One of the key things to know about computers is that not everything runs at the same speed. This can lead to some nasty security vulnerabilities and accuracy and stability issues. One of the slowest components in a computer is the HDD. HDDs are slow because they have mechanical moving parts, a spinning disk, and an actuator read/write arm.
Conversely, the CPU is the fastest component of a computer. If the CPU tries to write some data to the HDD as fast as the CPU can output it, the HDD won’t be able to keep up. This would generally result in a significant amount of data loss and complete corruption of the data.
An intermediate memory device is used as a buffer to get around this issue. For example, the CPU can transfer the data to the much faster system RAM as fast as the RAM can take it. RAM is a lot more suitable for temporarily holding the data as it has a lot more capacity than the CPU’s extremely limited direct memory capacity.
The data can then be sent over the SATA bus to the HDD from the system RAM. On the actual HDD, another set of memory acts as a read/write buffer. The data can be stored temporarily until the drive is ready to write it to the spinning disk.
The use of extra memory layers as buffers help to ensure that data is not lost because it can’t be written as quickly as it is being transferred to the writing media. Buffers also allow for optimizations of both read and write operations.
Let’s consider a scenario where three operations must happen on an HDD. The data is read in the third operation directly following the data being read by the first operation. The second operation is in a separate location and requires the actuator arm to move away to a different disk.
In a purely FIFO (First-In, First-Out) queue, the HDD would waste a bunch of time moving the arm to the location of the second operation only to move it straight back. This isn’t an issue if these operation instructions have enough separation. However, if they are queued up simultaneously, there are some noticeable performance issues. This essentially leaves the disk idle for the seeking time and significantly delays the third operation. Without a proper or large enough buffer, performing these operations in order would be necessary.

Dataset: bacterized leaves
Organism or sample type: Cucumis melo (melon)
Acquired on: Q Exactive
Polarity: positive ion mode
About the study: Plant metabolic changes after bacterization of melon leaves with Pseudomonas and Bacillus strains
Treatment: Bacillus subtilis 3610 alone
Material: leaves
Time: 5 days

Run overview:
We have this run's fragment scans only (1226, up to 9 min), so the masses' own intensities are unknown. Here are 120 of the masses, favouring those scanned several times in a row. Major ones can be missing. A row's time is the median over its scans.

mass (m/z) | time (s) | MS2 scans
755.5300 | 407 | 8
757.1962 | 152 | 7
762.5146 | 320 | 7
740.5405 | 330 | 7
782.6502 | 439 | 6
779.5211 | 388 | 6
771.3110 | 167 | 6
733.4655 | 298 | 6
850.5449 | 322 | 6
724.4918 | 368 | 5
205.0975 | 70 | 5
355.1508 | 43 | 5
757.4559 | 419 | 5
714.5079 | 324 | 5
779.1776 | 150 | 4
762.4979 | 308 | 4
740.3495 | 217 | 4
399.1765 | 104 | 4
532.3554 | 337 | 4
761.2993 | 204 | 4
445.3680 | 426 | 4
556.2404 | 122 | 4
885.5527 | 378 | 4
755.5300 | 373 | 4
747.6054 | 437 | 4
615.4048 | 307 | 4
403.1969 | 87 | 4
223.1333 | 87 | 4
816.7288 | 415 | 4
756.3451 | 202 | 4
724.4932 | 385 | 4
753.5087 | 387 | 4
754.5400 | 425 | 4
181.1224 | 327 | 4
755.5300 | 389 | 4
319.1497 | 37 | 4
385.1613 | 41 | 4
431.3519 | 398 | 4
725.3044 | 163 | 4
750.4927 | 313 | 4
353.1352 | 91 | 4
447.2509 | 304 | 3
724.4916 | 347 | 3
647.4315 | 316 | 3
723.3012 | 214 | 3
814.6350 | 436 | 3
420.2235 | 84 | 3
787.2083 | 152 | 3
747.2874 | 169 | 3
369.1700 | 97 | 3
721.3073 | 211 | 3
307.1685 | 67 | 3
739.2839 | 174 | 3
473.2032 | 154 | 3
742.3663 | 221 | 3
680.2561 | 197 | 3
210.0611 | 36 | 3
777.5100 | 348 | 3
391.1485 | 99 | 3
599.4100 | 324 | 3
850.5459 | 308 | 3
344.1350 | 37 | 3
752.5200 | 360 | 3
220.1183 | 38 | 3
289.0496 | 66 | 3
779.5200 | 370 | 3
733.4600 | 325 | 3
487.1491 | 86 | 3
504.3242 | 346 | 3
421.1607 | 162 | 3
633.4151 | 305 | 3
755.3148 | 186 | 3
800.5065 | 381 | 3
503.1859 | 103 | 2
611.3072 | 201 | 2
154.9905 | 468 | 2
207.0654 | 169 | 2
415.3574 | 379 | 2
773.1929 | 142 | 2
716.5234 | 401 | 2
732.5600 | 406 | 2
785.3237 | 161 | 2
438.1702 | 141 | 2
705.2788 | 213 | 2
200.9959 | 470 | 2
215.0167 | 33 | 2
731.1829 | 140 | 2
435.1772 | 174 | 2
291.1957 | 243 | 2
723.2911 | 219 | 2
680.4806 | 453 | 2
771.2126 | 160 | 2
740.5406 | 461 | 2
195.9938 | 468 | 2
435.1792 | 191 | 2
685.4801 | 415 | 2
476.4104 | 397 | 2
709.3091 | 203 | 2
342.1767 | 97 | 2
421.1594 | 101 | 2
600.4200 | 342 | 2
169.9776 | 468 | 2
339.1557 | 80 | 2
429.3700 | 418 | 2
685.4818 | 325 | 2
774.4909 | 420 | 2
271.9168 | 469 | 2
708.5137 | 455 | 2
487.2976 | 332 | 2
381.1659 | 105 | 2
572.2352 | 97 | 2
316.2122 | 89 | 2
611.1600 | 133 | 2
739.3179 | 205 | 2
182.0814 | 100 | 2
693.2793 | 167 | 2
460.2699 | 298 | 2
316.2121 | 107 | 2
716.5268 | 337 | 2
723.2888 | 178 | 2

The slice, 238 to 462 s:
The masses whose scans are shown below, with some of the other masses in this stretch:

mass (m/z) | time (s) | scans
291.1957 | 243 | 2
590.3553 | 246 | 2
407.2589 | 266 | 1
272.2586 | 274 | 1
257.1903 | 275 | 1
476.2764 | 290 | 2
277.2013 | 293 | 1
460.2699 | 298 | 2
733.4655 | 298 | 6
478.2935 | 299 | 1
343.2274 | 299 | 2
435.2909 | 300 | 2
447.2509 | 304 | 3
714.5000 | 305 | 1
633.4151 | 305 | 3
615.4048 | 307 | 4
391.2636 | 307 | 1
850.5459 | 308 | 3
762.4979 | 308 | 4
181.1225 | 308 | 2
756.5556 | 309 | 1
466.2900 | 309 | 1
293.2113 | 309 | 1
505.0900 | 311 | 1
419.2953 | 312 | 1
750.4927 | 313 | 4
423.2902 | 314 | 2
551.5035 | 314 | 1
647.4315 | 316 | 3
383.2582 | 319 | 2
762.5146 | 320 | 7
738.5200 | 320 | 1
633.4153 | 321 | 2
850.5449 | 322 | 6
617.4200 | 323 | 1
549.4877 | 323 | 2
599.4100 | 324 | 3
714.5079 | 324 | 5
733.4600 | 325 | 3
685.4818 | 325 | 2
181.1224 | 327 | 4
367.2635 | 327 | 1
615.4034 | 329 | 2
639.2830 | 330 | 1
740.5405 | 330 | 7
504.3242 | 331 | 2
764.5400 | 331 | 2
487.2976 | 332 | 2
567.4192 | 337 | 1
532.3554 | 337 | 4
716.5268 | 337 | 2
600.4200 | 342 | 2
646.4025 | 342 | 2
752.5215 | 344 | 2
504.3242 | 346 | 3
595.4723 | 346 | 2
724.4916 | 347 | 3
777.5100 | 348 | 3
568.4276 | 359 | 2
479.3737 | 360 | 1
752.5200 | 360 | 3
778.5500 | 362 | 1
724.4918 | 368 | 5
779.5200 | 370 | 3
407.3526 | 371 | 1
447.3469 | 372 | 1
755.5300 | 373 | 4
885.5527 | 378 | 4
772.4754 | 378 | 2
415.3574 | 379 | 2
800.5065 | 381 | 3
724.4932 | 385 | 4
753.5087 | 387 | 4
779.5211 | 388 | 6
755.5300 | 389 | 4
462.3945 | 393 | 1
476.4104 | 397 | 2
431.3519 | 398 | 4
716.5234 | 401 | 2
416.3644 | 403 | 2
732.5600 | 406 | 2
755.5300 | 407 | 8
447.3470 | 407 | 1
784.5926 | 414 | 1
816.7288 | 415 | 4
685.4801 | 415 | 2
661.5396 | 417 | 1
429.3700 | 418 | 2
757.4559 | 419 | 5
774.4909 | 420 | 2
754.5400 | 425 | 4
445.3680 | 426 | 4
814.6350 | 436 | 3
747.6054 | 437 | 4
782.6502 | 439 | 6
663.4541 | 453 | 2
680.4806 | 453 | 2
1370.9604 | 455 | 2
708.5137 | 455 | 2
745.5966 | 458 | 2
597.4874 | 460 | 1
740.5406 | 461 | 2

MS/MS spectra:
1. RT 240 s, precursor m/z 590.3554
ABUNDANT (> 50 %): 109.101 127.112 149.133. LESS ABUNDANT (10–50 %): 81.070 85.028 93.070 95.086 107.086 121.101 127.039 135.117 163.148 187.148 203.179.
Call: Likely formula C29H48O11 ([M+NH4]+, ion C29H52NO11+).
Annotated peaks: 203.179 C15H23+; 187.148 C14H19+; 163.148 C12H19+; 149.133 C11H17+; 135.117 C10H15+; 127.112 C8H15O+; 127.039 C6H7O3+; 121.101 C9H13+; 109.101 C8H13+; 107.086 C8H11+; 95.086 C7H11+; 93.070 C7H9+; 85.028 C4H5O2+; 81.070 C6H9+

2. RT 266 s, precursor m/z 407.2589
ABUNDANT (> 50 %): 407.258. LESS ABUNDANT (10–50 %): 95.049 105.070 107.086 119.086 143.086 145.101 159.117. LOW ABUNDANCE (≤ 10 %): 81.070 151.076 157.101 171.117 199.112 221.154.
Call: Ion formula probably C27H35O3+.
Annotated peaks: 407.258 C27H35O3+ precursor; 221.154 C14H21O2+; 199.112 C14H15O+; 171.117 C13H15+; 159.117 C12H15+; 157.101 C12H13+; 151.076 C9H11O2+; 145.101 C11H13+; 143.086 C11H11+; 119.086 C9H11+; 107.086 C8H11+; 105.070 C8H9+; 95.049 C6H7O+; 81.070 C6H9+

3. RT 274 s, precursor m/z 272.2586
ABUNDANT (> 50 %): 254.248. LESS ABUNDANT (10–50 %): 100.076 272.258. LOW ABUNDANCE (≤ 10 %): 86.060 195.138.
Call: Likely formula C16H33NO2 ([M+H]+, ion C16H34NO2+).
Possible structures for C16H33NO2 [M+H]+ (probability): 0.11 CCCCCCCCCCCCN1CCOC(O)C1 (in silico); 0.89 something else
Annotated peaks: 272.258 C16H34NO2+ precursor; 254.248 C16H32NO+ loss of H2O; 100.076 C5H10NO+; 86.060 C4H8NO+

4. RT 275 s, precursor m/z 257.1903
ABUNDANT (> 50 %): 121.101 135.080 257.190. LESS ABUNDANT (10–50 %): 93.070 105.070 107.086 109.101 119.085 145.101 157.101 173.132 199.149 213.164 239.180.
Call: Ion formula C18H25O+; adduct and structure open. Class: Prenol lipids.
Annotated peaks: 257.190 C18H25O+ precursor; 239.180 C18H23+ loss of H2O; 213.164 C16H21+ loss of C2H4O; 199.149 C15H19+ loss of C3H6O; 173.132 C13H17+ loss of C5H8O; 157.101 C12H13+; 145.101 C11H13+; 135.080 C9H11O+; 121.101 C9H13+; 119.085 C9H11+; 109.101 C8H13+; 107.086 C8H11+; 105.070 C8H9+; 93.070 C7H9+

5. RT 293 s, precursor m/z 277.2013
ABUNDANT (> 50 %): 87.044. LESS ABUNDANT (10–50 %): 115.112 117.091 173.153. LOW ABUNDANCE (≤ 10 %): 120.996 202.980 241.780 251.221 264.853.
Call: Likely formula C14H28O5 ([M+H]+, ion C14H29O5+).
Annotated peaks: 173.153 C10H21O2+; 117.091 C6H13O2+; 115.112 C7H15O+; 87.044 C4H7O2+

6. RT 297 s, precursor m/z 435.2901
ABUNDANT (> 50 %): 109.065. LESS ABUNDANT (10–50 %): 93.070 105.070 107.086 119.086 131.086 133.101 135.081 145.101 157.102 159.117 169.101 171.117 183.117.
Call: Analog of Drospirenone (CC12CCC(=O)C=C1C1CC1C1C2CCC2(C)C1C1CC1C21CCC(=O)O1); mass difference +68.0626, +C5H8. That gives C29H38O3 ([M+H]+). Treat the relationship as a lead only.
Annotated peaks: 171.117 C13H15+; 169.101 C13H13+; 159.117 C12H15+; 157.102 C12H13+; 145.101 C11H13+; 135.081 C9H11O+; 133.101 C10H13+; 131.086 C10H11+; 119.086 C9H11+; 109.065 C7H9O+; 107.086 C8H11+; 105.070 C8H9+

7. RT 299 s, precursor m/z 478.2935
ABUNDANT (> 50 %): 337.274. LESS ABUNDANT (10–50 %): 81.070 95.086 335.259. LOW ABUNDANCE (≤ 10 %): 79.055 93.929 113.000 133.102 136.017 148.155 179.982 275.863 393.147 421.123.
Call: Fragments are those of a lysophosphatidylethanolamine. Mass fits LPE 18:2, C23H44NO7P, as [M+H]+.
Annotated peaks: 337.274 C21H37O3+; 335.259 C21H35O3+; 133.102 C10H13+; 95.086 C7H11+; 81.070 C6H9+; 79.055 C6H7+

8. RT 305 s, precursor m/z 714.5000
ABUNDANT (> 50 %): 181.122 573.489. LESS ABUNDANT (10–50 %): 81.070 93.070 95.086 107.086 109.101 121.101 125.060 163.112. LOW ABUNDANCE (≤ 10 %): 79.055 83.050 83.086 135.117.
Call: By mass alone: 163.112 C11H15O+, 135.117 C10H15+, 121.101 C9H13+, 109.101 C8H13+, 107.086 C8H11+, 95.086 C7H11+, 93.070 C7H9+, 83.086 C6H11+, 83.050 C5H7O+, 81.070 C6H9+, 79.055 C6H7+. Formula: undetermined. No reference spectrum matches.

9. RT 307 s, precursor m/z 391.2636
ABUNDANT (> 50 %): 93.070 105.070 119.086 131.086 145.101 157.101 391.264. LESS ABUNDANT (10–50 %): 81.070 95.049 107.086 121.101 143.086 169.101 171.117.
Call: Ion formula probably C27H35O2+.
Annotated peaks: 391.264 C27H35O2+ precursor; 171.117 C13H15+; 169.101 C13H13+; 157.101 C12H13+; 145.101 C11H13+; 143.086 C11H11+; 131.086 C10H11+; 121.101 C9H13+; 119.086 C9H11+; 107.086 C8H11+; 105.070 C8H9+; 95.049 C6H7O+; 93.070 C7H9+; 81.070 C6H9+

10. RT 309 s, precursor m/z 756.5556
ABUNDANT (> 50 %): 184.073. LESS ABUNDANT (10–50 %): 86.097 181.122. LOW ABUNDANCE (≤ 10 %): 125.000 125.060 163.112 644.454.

The operations can be optimized with a large enough buffer to store the relevant data. The third operation can be re-ordered to be performed directly after the first as they follow each other now means there’s no seek time. This then applies a minimal delay to the second operation while significantly speeding up the third.
Here the buffer directly increases the performance of the drive by enabling optimizations.
A Graphics Example
Another excellent example of the usefulness of a buffer is in rendering images on a computer screen. A modern computer screen works by displaying many pictures on the screen every second. Typically 60 distinct photos are used as this allows for smooth motion perception. These images are written to the screen progressively from top to bottom. Though the write time is short.
If you don’t have any graphics buffer, you can end up with the image being written to the screen changing part way through writing it to the screen. This may not be noticed on static content such as your desktop or an unmoving web page. But if there is a significant enough change, as is common in video content and video games, you may notice screen tearing. The tear is simply the switch between the previous and current image. The effect can be very noticeable, distracting, and unpleasant.
By implementing a frame buffer, the computer can queue up the next frame to be displayed. The screen can just read it when it’s ready. However, a single buffer can lead to the GPU sitting idle. Unable to start outputting the next frame as the monitor hasn’t read the last one from the buffer. To get around this, double or even triple buffering is used where one buffer can always be kept filled with the next frame to be written to the screen, while the other buffer or buffers are updated with the latest content as fast as possible.
A buffer is a portion of memory, either permanently set aside or temporarily used, to store data to ensure that it is fully processed, read, or written by the intended component. This functionality is especially critical when dealing with a device slower than the transmission media to the device or when there can be a delay.
Buffers generally help to enable significant optimizations of processes, though they can add a minor delay to individual operations. Knowing that data in a buffer typically hasn’t yet been protected from a power loss event is essential. While the time data spends in a buffer is relatively short, much data go through the buffer, meaning there can be a risk of data loss.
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